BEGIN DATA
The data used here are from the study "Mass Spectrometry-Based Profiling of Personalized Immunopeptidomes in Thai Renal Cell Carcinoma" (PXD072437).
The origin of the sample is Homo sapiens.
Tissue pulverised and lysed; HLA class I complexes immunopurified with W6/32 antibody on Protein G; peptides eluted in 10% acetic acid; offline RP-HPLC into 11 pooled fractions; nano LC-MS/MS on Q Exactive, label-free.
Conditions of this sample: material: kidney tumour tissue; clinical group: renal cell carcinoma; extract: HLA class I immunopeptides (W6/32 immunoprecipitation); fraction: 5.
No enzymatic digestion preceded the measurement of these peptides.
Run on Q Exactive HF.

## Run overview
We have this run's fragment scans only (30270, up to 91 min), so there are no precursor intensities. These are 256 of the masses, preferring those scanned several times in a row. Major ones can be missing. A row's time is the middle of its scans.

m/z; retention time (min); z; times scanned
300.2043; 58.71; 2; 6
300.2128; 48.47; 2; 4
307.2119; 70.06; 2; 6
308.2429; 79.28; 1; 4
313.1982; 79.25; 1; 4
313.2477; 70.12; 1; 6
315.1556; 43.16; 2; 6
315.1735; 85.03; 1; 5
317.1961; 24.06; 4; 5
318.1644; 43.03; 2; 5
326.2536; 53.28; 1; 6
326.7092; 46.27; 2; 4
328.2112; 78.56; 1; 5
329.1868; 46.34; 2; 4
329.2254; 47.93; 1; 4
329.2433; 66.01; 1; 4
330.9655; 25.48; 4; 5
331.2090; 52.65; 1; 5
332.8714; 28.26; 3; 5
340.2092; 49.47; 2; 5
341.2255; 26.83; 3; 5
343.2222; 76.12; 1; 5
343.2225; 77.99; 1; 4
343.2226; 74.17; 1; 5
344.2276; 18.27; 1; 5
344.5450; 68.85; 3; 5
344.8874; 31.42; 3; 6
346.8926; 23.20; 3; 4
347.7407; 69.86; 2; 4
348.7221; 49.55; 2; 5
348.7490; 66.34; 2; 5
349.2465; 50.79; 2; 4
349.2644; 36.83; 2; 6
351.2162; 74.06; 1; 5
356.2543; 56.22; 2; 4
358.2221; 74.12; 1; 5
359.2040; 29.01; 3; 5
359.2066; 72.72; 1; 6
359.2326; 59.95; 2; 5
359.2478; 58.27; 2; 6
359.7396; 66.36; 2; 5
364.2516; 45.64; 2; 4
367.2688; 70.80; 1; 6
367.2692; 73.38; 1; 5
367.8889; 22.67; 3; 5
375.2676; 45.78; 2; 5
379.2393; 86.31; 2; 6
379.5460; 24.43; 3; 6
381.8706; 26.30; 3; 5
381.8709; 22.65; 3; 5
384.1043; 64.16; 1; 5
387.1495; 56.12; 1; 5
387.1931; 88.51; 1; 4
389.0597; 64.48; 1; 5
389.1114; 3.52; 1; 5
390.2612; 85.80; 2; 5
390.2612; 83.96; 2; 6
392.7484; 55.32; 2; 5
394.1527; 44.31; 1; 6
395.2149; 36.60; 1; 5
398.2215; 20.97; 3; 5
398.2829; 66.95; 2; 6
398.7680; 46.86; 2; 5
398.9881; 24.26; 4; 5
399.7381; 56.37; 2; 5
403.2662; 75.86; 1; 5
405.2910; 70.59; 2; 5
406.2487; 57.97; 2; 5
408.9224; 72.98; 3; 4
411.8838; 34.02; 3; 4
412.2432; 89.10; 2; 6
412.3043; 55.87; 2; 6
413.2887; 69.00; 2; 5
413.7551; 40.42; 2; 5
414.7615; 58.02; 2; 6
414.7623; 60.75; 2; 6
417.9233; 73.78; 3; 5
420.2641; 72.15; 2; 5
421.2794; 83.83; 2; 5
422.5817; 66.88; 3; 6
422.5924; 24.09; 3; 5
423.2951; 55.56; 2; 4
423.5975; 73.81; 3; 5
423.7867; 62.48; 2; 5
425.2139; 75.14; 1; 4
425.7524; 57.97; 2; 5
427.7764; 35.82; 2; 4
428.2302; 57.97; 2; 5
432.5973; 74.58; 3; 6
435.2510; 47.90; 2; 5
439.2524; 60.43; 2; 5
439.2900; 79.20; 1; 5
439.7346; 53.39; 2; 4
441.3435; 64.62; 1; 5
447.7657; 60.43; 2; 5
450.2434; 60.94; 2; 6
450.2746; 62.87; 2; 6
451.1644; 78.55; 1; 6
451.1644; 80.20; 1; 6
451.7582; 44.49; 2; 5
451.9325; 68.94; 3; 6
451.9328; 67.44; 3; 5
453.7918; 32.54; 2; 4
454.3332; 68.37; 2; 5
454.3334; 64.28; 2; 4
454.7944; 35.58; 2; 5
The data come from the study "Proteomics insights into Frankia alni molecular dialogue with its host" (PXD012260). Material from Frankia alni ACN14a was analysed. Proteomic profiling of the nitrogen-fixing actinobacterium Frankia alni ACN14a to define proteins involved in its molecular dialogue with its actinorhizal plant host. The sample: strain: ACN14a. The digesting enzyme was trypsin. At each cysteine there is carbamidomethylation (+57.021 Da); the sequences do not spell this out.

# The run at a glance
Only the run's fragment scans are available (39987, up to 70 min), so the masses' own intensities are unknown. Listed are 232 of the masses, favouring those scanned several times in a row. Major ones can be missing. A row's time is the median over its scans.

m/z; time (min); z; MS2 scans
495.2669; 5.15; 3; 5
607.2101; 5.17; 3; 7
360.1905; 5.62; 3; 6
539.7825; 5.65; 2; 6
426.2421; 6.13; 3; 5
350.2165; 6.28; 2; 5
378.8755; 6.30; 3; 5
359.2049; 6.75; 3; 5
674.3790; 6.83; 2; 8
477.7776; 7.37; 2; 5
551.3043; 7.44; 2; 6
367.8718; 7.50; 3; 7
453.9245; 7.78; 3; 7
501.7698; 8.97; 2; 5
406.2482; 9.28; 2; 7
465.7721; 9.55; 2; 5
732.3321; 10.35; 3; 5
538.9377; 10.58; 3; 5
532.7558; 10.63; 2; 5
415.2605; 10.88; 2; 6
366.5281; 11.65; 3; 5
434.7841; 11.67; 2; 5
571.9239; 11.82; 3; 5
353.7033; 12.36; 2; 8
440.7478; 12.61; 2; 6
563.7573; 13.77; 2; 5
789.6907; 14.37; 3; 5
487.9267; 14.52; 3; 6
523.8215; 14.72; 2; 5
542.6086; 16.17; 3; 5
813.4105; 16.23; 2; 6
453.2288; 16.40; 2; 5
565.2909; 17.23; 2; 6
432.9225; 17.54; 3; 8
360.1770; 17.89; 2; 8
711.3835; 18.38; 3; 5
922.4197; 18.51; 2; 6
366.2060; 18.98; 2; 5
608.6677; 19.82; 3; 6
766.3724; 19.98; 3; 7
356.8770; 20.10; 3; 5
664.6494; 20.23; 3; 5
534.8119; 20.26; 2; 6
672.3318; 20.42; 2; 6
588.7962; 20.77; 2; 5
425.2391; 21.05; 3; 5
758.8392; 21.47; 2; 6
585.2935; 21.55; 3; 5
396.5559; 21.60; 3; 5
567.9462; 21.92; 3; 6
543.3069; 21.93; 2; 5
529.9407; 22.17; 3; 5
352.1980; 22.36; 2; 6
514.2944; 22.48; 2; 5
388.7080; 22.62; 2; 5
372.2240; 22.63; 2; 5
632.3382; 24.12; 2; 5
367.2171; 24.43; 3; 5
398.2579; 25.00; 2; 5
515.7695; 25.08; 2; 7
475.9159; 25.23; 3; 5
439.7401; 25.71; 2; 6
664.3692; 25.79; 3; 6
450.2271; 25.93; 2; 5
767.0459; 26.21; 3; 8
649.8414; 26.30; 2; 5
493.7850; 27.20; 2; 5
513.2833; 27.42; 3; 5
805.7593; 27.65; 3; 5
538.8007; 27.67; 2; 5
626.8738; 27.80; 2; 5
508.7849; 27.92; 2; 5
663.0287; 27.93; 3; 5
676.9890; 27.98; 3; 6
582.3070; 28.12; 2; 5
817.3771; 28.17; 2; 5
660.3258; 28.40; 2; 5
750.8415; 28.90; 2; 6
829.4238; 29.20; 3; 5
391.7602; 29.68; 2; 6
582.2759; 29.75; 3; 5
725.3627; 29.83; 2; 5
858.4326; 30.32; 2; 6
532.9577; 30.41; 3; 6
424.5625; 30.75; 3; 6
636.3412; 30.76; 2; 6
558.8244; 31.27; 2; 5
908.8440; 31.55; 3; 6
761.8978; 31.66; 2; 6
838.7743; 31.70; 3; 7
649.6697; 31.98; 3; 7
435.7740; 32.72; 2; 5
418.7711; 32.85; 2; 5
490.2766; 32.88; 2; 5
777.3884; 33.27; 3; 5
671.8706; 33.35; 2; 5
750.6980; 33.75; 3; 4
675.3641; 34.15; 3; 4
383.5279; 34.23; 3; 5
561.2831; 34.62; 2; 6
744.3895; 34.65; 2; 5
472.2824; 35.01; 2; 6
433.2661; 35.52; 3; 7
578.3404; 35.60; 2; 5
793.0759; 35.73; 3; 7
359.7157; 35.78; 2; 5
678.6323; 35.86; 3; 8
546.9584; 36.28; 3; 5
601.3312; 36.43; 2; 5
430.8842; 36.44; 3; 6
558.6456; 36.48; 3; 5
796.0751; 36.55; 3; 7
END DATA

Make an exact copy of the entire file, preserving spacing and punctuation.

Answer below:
The data used here are from the study "Mass Spectrometry-Based Profiling of Personalized Immunopeptidomes in Thai Renal Cell Carcinoma" (PXD072437).
The origin of the sample is Homo sapiens.
Tissue pulverised and lysed; HLA class I complexes immunopurified with W6/32 antibody on Protein G; peptides eluted in 10% acetic acid; offline RP-HPLC into 11 pooled fractions; nano LC-MS/MS on Q Exactive, label-free.
Conditions of this sample: material: kidney tumour tissue; clinical group: renal cell carcinoma; extract: HLA class I immunopeptides (W6/32 immunoprecipitation); fraction: 5.
No enzymatic digestion preceded the measurement of these peptides.
Run on Q Exactive HF.

## Run overview
We have this run's fragment scans only (30270, up to 91 min), so there are no precursor intensities. These are 256 of the masses, preferring those scanned several times in a row. Major ones can be missing. A row's time is the middle of its scans.

m/z; retention time (min); z; times scanned
300.2043; 58.71; 2; 6
300.2128; 48.47; 2; 4
307.2119; 70.06; 2; 6
308.2429; 79.28; 1; 4
313.1982; 79.25; 1; 4
313.2477; 70.12; 1; 6
315.1556; 43.16; 2; 6
315.1735; 85.03; 1; 5
317.1961; 24.06; 4; 5
318.1644; 43.03; 2; 5
326.2536; 53.28; 1; 6
326.7092; 46.27; 2; 4
328.2112; 78.56; 1; 5
329.1868; 46.34; 2; 4
329.2254; 47.93; 1; 4
329.2433; 66.01; 1; 4
330.9655; 25.48; 4; 5
331.2090; 52.65; 1; 5
332.8714; 28.26; 3; 5
340.2092; 49.47; 2; 5
341.2255; 26.83; 3; 5
343.2222; 76.12; 1; 5
343.2225; 77.99; 1; 4
343.2226; 74.17; 1; 5
344.2276; 18.27; 1; 5
344.5450; 68.85; 3; 5
344.8874; 31.42; 3; 6
346.8926; 23.20; 3; 4
347.7407; 69.86; 2; 4
348.7221; 49.55; 2; 5
348.7490; 66.34; 2; 5
349.2465; 50.79; 2; 4
349.2644; 36.83; 2; 6
351.2162; 74.06; 1; 5
356.2543; 56.22; 2; 4
358.2221; 74.12; 1; 5
359.2040; 29.01; 3; 5
359.2066; 72.72; 1; 6
359.2326; 59.95; 2; 5
359.2478; 58.27; 2; 6
359.7396; 66.36; 2; 5
364.2516; 45.64; 2; 4
367.2688; 70.80; 1; 6
367.2692; 73.38; 1; 5
367.8889; 22.67; 3; 5
375.2676; 45.78; 2; 5
379.2393; 86.31; 2; 6
379.5460; 24.43; 3; 6
381.8706; 26.30; 3; 5
381.8709; 22.65; 3; 5
384.1043; 64.16; 1; 5
387.1495; 56.12; 1; 5
387.1931; 88.51; 1; 4
389.0597; 64.48; 1; 5
389.1114; 3.52; 1; 5
390.2612; 85.80; 2; 5
390.2612; 83.96; 2; 6
392.7484; 55.32; 2; 5
394.1527; 44.31; 1; 6
395.2149; 36.60; 1; 5
398.2215; 20.97; 3; 5
398.2829; 66.95; 2; 6
398.7680; 46.86; 2; 5
398.9881; 24.26; 4; 5
399.7381; 56.37; 2; 5
403.2662; 75.86; 1; 5
405.2910; 70.59; 2; 5
406.2487; 57.97; 2; 5
408.9224; 72.98; 3; 4
411.8838; 34.02; 3; 4
412.2432; 89.10; 2; 6
412.3043; 55.87; 2; 6
413.2887; 69.00; 2; 5
413.7551; 40.42; 2; 5
414.7615; 58.02; 2; 6
414.7623; 60.75; 2; 6
417.9233; 73.78; 3; 5
420.2641; 72.15; 2; 5
421.2794; 83.83; 2; 5
422.5817; 66.88; 3; 6
422.5924; 24.09; 3; 5
423.2951; 55.56; 2; 4
423.5975; 73.81; 3; 5
423.7867; 62.48; 2; 5
425.2139; 75.14; 1; 4
425.7524; 57.97; 2; 5
427.7764; 35.82; 2; 4
428.2302; 57.97; 2; 5
432.5973; 74.58; 3; 6
435.2510; 47.90; 2; 5
439.2524; 60.43; 2; 5
439.2900; 79.20; 1; 5
439.7346; 53.39; 2; 4
441.3435; 64.62; 1; 5
447.7657; 60.43; 2; 5
450.2434; 60.94; 2; 6
450.2746; 62.87; 2; 6
451.1644; 78.55; 1; 6
451.1644; 80.20; 1; 6
451.7582; 44.49; 2; 5
451.9325; 68.94; 3; 6
451.9328; 67.44; 3; 5
453.7918; 32.54; 2; 4
454.3332; 68.37; 2; 5
454.3334; 64.28; 2; 4
454.7944; 35.58; 2; 5
The data come from the study "Proteomics insights into Frankia alni molecular dialogue with its host" (PXD012260). Material from Frankia alni ACN14a was analysed. Proteomic profiling of the nitrogen-fixing actinobacterium Frankia alni ACN14a to define proteins involved in its molecular dialogue with its actinorhizal plant host. The sample: strain: ACN14a. The digesting enzyme was trypsin. At each cysteine there is carbamidomethylation (+57.021 Da); the sequences do not spell this out.

# The run at a glance
Only the run's fragment scans are available (39987, up to 70 min), so the masses' own intensities are unknown. Listed are 232 of the masses, favouring those scanned several times in a row. Major ones can be missing. A row's time is the median over its scans.

m/z; time (min); z; MS2 scans
495.2669; 5.15; 3; 5
607.2101; 5.17; 3; 7
360.1905; 5.62; 3; 6
539.7825; 5.65; 2; 6
426.2421; 6.13; 3; 5
350.2165; 6.28; 2; 5
378.8755; 6.30; 3; 5
359.2049; 6.75; 3; 5
674.3790; 6.83; 2; 8
477.7776; 7.37; 2; 5
551.3043; 7.44; 2; 6
367.8718; 7.50; 3; 7
453.9245; 7.78; 3; 7
501.7698; 8.97; 2; 5
406.2482; 9.28; 2; 7
465.7721; 9.55; 2; 5
732.3321; 10.35; 3; 5
538.9377; 10.58; 3; 5
532.7558; 10.63; 2; 5
415.2605; 10.88; 2; 6
366.5281; 11.65; 3; 5
434.7841; 11.67; 2; 5
571.9239; 11.82; 3; 5
353.7033; 12.36; 2; 8
440.7478; 12.61; 2; 6
563.7573; 13.77; 2; 5
789.6907; 14.37; 3; 5
487.9267; 14.52; 3; 6
523.8215; 14.72; 2; 5
542.6086; 16.17; 3; 5
813.4105; 16.23; 2; 6
453.2288; 16.40; 2; 5
565.2909; 17.23; 2; 6
432.9225; 17.54; 3; 8
360.1770; 17.89; 2; 8
711.3835; 18.38; 3; 5
922.4197; 18.51; 2; 6
366.2060; 18.98; 2; 5
608.6677; 19.82; 3; 6
766.3724; 19.98; 3; 7
356.8770; 20.10; 3; 5
664.6494; 20.23; 3; 5
534.8119; 20.26; 2; 6
672.3318; 20.42; 2; 6
588.7962; 20.77; 2; 5
425.2391; 21.05; 3; 5
758.8392; 21.47; 2; 6
585.2935; 21.55; 3; 5
396.5559; 21.60; 3; 5
567.9462; 21.92; 3; 6
543.3069; 21.93; 2; 5
529.9407; 22.17; 3; 5
352.1980; 22.36; 2; 6
514.2944; 22.48; 2; 5
388.7080; 22.62; 2; 5
372.2240; 22.63; 2; 5
632.3382; 24.12; 2; 5
367.2171; 24.43; 3; 5
398.2579; 25.00; 2; 5
515.7695; 25.08; 2; 7
475.9159; 25.23; 3; 5
439.7401; 25.71; 2; 6
664.3692; 25.79; 3; 6
450.2271; 25.93; 2; 5
767.0459; 26.21; 3; 8
649.8414; 26.30; 2; 5
493.7850; 27.20; 2; 5
513.2833; 27.42; 3; 5
805.7593; 27.65; 3; 5
538.8007; 27.67; 2; 5
626.8738; 27.80; 2; 5
508.7849; 27.92; 2; 5
663.0287; 27.93; 3; 5
676.9890; 27.98; 3; 6
582.3070; 28.12; 2; 5
817.3771; 28.17; 2; 5
660.3258; 28.40; 2; 5
750.8415; 28.90; 2; 6
829.4238; 29.20; 3; 5
391.7602; 29.68; 2; 6
582.2759; 29.75; 3; 5
725.3627; 29.83; 2; 5
858.4326; 30.32; 2; 6
532.9577; 30.41; 3; 6
424.5625; 30.75; 3; 6
636.3412; 30.76; 2; 6
558.8244; 31.27; 2; 5
908.8440; 31.55; 3; 6
761.8978; 31.66; 2; 6
838.7743; 31.70; 3; 7
649.6697; 31.98; 3; 7
435.7740; 32.72; 2; 5
418.7711; 32.85; 2; 5
490.2766; 32.88; 2; 5
777.3884; 33.27; 3; 5
671.8706; 33.35; 2; 5
750.6980; 33.75; 3; 4
675.3641; 34.15; 3; 4
383.5279; 34.23; 3; 5
561.2831; 34.62; 2; 6
744.3895; 34.65; 2; 5
472.2824; 35.01; 2; 6
433.2661; 35.52; 3; 7
578.3404; 35.60; 2; 5
793.0759; 35.73; 3; 7
359.7157; 35.78; 2; 5
678.6323; 35.86; 3; 8
546.9584; 36.28; 3; 5
601.3312; 36.43; 2; 5
430.8842; 36.44; 3; 6
558.6456; 36.48; 3; 5
796.0751; 36.55; 3; 7